There was a time when even the National Party had some class.
OPINION: It might have given us Sid Holland and Rob Muldoon, but it also gave us Ralph Hanan, Tom Shand, Brian Tallboys, Alan Highet, Les Gandar and Simon Power. Following every election, former provincial chairmen of Federated Farmers and sharp-eyed small-town accountants would be met at the doors of Parliament by a sleek collection of urbane professionals.
These men knew how to smooth the rough edges of their doltish country cousins and how to keep them at a safe distance from all those responsibilities of government requiring just a little more in the way of intellectual refinement than the average backbencher could muster.
It was, of course, an era when most conservatives (and even some on the Left) still respected the "natural social hierarchies". Old money wisely invested, an excellent education at expensive private schools, a decent law degree leading to a partnership in a well-established practice - these were the things that gave a man the "right to rule".
Privately, such men would acknowledge that their side had rather seriously "dropped the ball" in the 1920s and 30s. They knew how large a debt they owed to men like Savage, Fraser and Nash who had pulled local capitalism's irons out of the fire of the Great Depression.
The value of Labour's stabilisation policies - especially in the countryside - were quietly acknowledged and National was in no hurry to get rid of them. The unions needed a firm hand, of course, which is why they elevated a man like Sid Holland every now and again to put a bit of stick about. But, after the thrashing, it was to "Kiwi Keith" Holyoake that the "wise heads" of National turned. Someone who could keep the peace.
Though people were slow to register the fact, it was Rob Muldoon who undermined the "natural hierarchies" of New Zealand politics and opened the gates of New Zealand conservatism to the barbarians.
Some historians have described Muldoon as "the best leader Labour never had" and that, of course, was the explanation for his political success. As Labour, in its own way, began paying homage to the "natural social hierarchies" by selecting young urban professionals like Dr Michael Bassett and Richard Prebble to represent its solid working-class constituencies, Labour's supporters began edging away. Muldoon's pugnacious populism gave them somewhere to go.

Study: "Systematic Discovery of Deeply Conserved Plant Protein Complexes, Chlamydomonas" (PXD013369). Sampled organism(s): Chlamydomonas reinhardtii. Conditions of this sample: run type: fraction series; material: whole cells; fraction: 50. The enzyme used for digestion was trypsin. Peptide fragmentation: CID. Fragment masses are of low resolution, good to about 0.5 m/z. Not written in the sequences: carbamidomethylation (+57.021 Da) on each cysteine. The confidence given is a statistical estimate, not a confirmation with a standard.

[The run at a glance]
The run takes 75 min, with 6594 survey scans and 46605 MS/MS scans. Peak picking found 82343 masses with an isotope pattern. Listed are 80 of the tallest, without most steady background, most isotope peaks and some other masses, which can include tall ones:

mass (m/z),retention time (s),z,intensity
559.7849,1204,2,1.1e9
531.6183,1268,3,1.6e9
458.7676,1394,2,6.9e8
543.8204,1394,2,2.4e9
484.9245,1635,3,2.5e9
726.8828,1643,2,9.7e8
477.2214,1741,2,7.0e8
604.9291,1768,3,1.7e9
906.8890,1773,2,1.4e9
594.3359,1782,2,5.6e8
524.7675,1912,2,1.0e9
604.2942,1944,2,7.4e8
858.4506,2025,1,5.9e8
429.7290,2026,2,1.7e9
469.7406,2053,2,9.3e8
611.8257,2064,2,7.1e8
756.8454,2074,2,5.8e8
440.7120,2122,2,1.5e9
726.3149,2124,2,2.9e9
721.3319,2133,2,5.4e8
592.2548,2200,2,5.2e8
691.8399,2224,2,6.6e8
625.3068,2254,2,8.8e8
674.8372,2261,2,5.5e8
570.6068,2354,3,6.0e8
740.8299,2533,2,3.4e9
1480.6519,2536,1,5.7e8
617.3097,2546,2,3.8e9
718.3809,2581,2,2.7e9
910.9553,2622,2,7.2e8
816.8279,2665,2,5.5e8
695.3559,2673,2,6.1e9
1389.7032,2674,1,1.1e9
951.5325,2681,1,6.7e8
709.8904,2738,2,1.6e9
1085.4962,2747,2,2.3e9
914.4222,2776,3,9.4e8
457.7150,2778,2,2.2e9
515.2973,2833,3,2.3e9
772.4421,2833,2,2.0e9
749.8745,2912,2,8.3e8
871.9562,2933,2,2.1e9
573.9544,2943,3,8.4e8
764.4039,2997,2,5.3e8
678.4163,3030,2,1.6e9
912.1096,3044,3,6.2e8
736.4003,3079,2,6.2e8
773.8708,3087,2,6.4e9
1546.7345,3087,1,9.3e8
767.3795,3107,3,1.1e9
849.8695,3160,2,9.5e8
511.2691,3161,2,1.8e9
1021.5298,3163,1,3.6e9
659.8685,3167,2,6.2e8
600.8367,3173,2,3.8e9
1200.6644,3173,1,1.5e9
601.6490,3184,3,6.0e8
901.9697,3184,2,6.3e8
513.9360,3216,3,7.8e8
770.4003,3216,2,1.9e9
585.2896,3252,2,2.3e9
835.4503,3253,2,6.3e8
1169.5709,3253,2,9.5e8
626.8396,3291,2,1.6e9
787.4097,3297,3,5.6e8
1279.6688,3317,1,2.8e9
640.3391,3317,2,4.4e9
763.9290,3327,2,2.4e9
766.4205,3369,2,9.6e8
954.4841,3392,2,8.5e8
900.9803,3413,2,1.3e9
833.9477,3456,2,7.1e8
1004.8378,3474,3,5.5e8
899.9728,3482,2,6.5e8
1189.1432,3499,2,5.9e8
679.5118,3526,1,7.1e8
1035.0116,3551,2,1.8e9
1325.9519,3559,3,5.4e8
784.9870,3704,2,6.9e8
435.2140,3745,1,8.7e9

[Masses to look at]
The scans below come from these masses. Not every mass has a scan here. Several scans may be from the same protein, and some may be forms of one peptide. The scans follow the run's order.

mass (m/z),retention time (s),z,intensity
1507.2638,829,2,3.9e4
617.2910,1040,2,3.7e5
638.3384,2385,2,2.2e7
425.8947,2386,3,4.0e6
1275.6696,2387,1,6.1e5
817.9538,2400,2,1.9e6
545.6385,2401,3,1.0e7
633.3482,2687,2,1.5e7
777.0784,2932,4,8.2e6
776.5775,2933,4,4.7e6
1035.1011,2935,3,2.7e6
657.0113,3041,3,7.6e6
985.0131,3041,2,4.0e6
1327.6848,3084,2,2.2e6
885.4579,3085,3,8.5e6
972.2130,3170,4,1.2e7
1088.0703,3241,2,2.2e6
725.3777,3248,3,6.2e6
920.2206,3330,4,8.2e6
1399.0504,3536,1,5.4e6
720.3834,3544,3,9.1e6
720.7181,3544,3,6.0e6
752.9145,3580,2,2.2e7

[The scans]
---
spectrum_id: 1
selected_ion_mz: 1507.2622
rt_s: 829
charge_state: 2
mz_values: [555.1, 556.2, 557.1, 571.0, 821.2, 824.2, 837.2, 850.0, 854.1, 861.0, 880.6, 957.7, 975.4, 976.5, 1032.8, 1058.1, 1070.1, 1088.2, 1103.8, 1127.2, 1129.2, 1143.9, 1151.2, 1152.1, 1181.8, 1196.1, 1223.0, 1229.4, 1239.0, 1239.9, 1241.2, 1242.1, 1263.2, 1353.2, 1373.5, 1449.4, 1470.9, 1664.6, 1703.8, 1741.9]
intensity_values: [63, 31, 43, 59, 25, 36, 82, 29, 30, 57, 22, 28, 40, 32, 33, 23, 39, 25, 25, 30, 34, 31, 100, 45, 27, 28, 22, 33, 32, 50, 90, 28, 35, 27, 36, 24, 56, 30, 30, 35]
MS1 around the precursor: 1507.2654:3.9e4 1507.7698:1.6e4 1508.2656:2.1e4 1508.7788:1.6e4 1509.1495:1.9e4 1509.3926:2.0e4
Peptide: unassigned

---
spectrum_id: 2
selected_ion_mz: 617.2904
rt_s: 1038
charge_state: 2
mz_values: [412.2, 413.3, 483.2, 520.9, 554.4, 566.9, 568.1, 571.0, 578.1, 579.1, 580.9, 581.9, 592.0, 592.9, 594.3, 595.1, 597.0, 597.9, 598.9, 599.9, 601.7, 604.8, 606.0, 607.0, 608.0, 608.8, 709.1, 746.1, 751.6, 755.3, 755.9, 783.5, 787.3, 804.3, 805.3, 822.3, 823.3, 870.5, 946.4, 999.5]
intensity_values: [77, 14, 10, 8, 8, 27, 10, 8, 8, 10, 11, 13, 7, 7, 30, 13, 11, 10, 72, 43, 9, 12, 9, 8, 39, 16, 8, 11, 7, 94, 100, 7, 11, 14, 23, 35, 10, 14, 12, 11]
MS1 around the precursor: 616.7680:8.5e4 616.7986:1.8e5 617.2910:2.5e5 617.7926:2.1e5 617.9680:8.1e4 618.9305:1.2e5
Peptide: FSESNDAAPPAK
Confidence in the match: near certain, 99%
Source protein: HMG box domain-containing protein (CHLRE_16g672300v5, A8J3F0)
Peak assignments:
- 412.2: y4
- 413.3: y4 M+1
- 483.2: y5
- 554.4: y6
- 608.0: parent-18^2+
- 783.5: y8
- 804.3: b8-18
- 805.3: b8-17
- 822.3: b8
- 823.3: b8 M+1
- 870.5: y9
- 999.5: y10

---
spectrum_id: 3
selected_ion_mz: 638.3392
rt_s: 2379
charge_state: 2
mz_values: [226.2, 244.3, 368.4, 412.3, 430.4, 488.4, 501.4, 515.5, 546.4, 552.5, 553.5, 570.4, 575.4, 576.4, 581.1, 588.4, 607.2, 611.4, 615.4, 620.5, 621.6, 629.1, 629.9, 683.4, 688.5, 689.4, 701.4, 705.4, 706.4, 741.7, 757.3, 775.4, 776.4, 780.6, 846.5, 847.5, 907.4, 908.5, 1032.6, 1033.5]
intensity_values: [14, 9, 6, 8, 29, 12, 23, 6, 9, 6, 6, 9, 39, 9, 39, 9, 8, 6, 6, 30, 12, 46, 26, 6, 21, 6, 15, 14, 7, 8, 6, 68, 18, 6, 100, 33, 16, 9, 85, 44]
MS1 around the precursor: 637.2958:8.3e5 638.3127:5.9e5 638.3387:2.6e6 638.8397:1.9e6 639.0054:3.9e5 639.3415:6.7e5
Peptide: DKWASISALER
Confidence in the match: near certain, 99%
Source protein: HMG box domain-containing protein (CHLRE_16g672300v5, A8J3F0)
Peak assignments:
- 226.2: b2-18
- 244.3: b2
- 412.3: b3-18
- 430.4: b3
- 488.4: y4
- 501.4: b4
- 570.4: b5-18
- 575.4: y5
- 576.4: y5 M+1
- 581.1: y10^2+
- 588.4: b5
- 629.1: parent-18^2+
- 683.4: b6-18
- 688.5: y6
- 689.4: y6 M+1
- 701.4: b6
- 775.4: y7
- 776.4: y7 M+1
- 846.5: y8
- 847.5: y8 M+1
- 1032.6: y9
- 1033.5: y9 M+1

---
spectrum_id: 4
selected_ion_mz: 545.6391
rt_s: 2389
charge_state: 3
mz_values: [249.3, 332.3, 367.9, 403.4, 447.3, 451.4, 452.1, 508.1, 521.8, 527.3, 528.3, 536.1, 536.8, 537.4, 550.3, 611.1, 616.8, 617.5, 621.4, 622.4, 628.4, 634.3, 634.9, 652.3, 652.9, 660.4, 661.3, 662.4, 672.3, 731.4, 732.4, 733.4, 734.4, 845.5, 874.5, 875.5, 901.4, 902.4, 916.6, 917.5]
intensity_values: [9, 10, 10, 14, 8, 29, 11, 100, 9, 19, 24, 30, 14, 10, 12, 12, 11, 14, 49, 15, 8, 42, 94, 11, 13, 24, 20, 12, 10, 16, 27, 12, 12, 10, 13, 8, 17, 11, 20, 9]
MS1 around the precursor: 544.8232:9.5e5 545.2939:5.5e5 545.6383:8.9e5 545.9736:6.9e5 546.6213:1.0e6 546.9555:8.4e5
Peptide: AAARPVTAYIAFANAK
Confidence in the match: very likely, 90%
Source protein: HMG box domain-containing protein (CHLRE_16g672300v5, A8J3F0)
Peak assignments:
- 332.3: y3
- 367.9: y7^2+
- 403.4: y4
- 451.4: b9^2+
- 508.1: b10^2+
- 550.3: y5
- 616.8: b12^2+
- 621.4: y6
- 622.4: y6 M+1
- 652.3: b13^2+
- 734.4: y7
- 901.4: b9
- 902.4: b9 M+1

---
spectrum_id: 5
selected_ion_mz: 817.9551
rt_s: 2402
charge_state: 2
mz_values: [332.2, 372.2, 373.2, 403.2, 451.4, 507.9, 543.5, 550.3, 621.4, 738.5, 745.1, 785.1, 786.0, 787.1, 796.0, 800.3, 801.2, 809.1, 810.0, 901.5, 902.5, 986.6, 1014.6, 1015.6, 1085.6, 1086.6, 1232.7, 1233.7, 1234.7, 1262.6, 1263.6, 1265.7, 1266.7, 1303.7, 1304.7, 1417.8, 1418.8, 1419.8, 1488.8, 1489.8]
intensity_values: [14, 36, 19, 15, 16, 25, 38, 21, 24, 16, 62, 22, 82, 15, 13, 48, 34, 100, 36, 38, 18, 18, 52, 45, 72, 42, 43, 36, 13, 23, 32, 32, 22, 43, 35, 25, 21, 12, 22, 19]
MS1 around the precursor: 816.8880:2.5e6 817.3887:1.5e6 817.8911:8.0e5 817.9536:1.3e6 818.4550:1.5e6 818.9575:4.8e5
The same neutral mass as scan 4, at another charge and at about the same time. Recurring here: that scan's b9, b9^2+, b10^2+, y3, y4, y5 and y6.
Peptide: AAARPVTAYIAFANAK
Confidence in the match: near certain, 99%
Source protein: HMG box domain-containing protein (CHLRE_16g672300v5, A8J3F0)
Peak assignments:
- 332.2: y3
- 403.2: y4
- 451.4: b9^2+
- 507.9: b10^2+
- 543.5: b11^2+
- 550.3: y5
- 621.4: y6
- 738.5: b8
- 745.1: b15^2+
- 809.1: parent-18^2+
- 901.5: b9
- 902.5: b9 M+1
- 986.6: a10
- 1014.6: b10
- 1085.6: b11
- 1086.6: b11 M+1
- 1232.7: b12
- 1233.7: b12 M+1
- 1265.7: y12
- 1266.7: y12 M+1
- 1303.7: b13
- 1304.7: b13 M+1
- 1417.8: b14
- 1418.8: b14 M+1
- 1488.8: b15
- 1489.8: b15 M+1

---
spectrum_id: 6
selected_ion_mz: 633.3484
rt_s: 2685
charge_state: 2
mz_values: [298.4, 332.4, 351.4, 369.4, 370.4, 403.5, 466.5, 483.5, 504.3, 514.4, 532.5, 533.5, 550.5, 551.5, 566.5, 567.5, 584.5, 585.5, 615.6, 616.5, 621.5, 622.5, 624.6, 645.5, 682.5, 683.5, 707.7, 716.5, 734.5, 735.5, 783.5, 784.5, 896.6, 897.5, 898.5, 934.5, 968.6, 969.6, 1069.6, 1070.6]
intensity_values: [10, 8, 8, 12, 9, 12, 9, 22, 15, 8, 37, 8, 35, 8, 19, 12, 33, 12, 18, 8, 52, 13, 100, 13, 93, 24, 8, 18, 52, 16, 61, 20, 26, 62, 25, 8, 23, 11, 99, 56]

"Rob's Mob", both within the National Party and the wider electorate, represented the revolt of the "average Kiwi" and the "ordinary bloke" against the "natural social hierarchies" of education, intellectual and cultural accomplishment and inherited wealth.
Muldoon's appointment of Merv Wellington as Minister of Education and Bert Walker as Minister of Social Welfare was all the proof sophisticated New Zealanders required that the Visigoths had entered Rome.
That Muldoon turned out to be the staunchest defender of the "stabilised" New Zealand society which emerged from World War II is ironic.
Well before most New Zealanders, he understood how deadly a threat the "free market" ideology posed to the unlikely alliance which, since the early 1950s, had united the fortunes of New Zealand's conservative working-class with its paternalistic, state- subsidised, ruling-class.
Neoliberalism was a radical economic and social doctrine destined to sweep away not only the organised labour movement, but also the social power of both intellectual accomplishment and "old money". Muldoon's populism undermined the "wise heads" by proclaiming the "Mob" their equals, but in doing so he opened the door to a radical Right-wing movement that would undermine the "Mob's" security forever. Henceforth, the only hierarchy that mattered would be the hierarchy of money.
And so, in 2012, the National Party is led by a man with a personal fortune of $55 million. Not old money, either, but as new as computerised currency trading.
His right-hand man, Steven Joyce, is another of these "new" men, these National politicians who've "risen without trace".
Entrepreneurial in politics as well as business, their values are those of self-made people everywhere. Only results count. Intelligence must pay its way. The world does not reward you for what you know, only for what you do. The successful man backs his judgment by any and all available means. Truth counts for a great deal less than utility.
Overwhelmingly, they are men and women who dwell in the present. Because nothing is more subversive of their self-perception than the past. History reminds them that, ultimately, more men fail than succeed, and that nothing has more utility than the truth.
History reveals that the only deeds which endure are those that enrich the human condition and extend the range and depth of human knowledge: that giving counts for more than taking.
History tells them that the quality that gave the governments of National's "wise heads" both their class, and their longevity, was humility.
- The Press